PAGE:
From the Embers of Protest Comes Vital New Political Art

The gap between official history and real history is where most of us live, some of us battling to speak our truth and reality even as fellow citizens cling hard to official history that is whitewashed to the point of being blatant lies. “History is written by the victors,” goes the axiom. And the victors’ text is fiercely guarded by those who have a vested interest in maintaining a brutal status quo.

Historians of the future who want to really understand the who, what, why, when, and how of social unrest in 21st-century America will have to dig through endless troughs of mainstream media propaganda and misrepresentation. They will find the real shit by studying screen-capped Tweets, Facebook posts, and Instagram uploads.

Over the past several days, Baltimore’s peaceful protests over the not so mysterious death of 25-year-old Freddie Gray (see story here) after he was taken into police custody have veered (some would argue that they have been manipulated) into a fiery show of outrage that has all but shut the city down. While mainstream media outlets have utilized ahistorical context and analysis, employed dog whistle language, and showed inflammatory imagery meant to stoke fear, folks on the ground and in the mix (and, crucially, from the community affected) have been documenting events from the inside out.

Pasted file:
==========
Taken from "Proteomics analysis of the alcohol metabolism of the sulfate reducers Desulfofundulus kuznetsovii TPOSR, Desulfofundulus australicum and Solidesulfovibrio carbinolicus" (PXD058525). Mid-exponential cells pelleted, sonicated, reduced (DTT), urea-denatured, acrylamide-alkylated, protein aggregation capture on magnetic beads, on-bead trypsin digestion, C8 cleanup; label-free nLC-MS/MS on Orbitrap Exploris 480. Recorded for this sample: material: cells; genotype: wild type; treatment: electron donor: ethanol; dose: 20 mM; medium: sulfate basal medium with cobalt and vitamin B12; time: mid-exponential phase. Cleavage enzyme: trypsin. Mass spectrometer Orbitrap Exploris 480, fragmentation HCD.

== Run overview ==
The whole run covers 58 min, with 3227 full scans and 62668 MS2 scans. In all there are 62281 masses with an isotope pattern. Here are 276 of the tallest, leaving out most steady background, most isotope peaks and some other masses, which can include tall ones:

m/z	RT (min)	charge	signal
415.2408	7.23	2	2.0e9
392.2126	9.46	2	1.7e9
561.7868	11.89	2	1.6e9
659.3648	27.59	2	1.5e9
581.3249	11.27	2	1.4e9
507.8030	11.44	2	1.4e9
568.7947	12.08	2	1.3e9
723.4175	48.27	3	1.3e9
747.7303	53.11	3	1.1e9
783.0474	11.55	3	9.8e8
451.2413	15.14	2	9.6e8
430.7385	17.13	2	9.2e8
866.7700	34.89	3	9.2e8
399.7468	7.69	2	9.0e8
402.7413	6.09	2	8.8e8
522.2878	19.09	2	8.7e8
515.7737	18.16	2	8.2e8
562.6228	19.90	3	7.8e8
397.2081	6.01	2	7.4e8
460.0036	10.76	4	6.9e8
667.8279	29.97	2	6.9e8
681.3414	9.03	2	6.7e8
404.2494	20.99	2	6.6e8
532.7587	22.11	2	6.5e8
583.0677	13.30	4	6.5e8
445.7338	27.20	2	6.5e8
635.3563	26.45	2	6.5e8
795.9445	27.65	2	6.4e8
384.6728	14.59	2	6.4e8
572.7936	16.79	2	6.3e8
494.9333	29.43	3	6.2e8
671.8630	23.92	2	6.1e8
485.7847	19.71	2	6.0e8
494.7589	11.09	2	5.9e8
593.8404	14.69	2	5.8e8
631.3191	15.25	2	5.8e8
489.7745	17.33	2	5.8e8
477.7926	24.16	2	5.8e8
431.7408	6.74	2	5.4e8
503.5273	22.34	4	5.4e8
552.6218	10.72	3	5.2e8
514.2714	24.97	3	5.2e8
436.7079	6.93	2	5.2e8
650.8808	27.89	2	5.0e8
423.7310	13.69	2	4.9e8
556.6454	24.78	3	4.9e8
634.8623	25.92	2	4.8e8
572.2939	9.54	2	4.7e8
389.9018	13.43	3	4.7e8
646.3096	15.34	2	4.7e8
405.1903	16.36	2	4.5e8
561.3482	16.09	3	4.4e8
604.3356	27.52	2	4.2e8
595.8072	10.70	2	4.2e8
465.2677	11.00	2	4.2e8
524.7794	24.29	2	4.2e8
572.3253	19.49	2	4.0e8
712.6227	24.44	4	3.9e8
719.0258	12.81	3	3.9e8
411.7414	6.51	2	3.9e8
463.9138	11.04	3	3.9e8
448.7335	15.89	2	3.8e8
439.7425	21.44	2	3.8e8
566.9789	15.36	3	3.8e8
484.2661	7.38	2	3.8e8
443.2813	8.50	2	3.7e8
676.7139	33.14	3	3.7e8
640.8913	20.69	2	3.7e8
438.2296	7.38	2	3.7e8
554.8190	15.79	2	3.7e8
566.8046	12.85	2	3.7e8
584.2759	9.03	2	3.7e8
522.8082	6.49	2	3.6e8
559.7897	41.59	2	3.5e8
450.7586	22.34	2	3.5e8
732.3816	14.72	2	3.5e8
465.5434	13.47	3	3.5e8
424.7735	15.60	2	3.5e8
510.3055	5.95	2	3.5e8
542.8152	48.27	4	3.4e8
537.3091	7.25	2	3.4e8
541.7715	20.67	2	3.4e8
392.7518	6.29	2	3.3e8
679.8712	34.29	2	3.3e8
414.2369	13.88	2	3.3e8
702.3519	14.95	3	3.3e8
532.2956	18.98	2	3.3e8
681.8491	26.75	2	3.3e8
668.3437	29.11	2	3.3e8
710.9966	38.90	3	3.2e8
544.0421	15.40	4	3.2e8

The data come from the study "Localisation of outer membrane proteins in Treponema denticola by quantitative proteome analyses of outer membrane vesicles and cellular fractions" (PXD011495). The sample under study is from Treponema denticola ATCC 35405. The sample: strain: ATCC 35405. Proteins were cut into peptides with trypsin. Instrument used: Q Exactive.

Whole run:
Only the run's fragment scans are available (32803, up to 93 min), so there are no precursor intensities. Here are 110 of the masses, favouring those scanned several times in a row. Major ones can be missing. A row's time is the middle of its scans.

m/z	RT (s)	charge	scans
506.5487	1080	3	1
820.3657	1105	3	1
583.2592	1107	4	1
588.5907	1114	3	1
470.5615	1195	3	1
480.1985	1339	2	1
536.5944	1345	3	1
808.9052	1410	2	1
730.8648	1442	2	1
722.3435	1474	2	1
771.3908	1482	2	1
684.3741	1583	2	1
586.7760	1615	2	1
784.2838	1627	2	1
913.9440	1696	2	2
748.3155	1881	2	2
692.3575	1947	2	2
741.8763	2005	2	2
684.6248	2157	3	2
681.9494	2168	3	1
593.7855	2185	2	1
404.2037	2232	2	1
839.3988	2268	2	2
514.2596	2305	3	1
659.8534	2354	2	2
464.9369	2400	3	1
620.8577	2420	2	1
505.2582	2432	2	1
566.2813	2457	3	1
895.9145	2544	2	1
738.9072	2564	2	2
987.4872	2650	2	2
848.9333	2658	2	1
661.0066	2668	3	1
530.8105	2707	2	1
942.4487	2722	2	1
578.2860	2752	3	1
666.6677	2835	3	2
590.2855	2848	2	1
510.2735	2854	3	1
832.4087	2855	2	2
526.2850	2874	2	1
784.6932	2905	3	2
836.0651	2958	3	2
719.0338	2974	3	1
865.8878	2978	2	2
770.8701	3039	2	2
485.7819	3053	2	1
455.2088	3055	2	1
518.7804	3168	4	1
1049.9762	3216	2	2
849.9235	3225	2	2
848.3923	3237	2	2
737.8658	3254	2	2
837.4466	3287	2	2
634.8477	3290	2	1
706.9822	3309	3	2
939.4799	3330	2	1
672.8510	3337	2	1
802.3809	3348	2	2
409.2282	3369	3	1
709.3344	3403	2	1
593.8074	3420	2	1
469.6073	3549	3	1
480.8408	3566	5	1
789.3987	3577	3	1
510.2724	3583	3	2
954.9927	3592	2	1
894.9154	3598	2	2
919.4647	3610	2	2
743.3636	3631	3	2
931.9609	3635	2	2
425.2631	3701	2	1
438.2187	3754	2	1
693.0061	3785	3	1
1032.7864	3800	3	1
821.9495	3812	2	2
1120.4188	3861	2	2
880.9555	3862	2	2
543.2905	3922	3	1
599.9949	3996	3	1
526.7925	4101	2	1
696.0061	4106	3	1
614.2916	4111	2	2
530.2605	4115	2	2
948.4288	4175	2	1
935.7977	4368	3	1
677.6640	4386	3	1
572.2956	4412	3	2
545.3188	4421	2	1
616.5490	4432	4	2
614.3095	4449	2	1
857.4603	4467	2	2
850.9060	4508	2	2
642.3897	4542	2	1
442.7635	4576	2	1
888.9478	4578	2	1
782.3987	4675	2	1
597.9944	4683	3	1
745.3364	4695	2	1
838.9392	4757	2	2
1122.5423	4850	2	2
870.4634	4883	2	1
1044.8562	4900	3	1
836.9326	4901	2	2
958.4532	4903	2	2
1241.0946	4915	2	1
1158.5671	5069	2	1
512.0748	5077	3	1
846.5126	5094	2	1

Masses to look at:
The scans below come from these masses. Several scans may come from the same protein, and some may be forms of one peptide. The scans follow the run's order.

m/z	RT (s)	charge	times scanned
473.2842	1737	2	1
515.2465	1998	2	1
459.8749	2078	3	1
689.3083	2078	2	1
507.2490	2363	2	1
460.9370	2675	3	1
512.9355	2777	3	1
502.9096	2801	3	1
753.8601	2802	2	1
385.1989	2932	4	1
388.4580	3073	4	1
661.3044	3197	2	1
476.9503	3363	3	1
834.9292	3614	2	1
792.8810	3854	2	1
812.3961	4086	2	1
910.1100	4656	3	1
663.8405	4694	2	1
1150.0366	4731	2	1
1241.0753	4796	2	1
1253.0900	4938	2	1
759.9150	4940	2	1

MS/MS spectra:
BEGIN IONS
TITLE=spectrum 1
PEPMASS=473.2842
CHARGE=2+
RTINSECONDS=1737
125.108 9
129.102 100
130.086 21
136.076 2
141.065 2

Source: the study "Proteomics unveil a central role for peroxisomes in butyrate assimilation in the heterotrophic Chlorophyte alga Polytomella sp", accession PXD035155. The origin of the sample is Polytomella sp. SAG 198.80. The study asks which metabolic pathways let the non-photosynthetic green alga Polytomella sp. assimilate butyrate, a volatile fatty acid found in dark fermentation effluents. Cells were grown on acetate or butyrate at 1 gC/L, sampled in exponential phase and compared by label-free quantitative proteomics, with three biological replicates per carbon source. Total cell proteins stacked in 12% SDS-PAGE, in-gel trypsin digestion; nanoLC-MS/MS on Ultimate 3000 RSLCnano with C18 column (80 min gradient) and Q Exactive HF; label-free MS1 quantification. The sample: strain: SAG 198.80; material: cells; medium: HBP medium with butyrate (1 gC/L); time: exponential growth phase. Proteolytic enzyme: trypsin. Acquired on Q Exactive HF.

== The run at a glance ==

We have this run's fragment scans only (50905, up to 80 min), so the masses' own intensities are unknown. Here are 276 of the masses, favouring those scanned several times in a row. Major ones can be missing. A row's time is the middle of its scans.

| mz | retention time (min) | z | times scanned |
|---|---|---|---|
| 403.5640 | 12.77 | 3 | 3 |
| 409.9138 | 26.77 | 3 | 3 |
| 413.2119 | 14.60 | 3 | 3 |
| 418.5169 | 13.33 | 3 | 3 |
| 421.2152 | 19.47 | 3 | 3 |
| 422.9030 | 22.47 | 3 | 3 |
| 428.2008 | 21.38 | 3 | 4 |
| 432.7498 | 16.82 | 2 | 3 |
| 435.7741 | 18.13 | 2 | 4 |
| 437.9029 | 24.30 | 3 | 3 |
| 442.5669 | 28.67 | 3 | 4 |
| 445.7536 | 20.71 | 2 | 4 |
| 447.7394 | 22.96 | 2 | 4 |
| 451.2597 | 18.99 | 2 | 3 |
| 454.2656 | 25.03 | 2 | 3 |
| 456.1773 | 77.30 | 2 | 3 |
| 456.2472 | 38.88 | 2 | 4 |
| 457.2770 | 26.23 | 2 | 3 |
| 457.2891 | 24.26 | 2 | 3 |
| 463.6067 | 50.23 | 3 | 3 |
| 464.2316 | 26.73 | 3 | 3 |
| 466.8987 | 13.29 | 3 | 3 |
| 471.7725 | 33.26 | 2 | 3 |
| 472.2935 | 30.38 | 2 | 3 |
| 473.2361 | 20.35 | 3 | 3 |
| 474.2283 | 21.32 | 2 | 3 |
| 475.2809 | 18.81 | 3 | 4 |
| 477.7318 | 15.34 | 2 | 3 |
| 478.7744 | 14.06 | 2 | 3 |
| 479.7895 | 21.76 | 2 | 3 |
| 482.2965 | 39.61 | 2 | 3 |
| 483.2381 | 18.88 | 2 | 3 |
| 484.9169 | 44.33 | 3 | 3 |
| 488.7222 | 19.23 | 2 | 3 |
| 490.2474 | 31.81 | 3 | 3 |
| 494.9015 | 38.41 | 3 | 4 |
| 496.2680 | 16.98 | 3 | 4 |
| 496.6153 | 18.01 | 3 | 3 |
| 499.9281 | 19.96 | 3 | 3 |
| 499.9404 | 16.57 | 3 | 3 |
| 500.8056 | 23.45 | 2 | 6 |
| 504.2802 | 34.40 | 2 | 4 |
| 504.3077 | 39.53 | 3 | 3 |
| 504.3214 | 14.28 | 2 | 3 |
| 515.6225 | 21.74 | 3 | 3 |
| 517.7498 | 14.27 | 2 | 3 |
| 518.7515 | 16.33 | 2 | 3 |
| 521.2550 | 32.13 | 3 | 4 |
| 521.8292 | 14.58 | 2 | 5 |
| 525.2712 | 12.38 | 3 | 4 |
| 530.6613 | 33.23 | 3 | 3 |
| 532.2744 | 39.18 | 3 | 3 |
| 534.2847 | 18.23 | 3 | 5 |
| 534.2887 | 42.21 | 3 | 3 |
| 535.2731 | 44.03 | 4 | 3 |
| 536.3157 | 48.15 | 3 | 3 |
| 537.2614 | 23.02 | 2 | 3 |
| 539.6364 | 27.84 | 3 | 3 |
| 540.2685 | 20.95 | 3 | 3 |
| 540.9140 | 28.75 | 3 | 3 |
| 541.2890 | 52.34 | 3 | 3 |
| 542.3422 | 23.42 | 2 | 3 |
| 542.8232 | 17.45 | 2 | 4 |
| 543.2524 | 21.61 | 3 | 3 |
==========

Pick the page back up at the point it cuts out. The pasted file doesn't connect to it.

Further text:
The Instagram account of photographer Devin Allen (@bydvnlln) has emerged as the most consistent, reliable source of images of what is happening at this very moment in Baltimore. The images – powerful, moving, often paradoxically beautiful – have been re-posted / re-blogged on celebrity social media accounts (Rihanna, Ice Cube), picked up by mainstream media (sometimes with proper attribution, sometimes without) and enthusiastically shared by countless ordinary people on assorted social media platforms. Some of the images (the black cop with tears in his eyes, the black father holding his toddler son, the lone black man running in front of a mass of policemen) have already become iconic.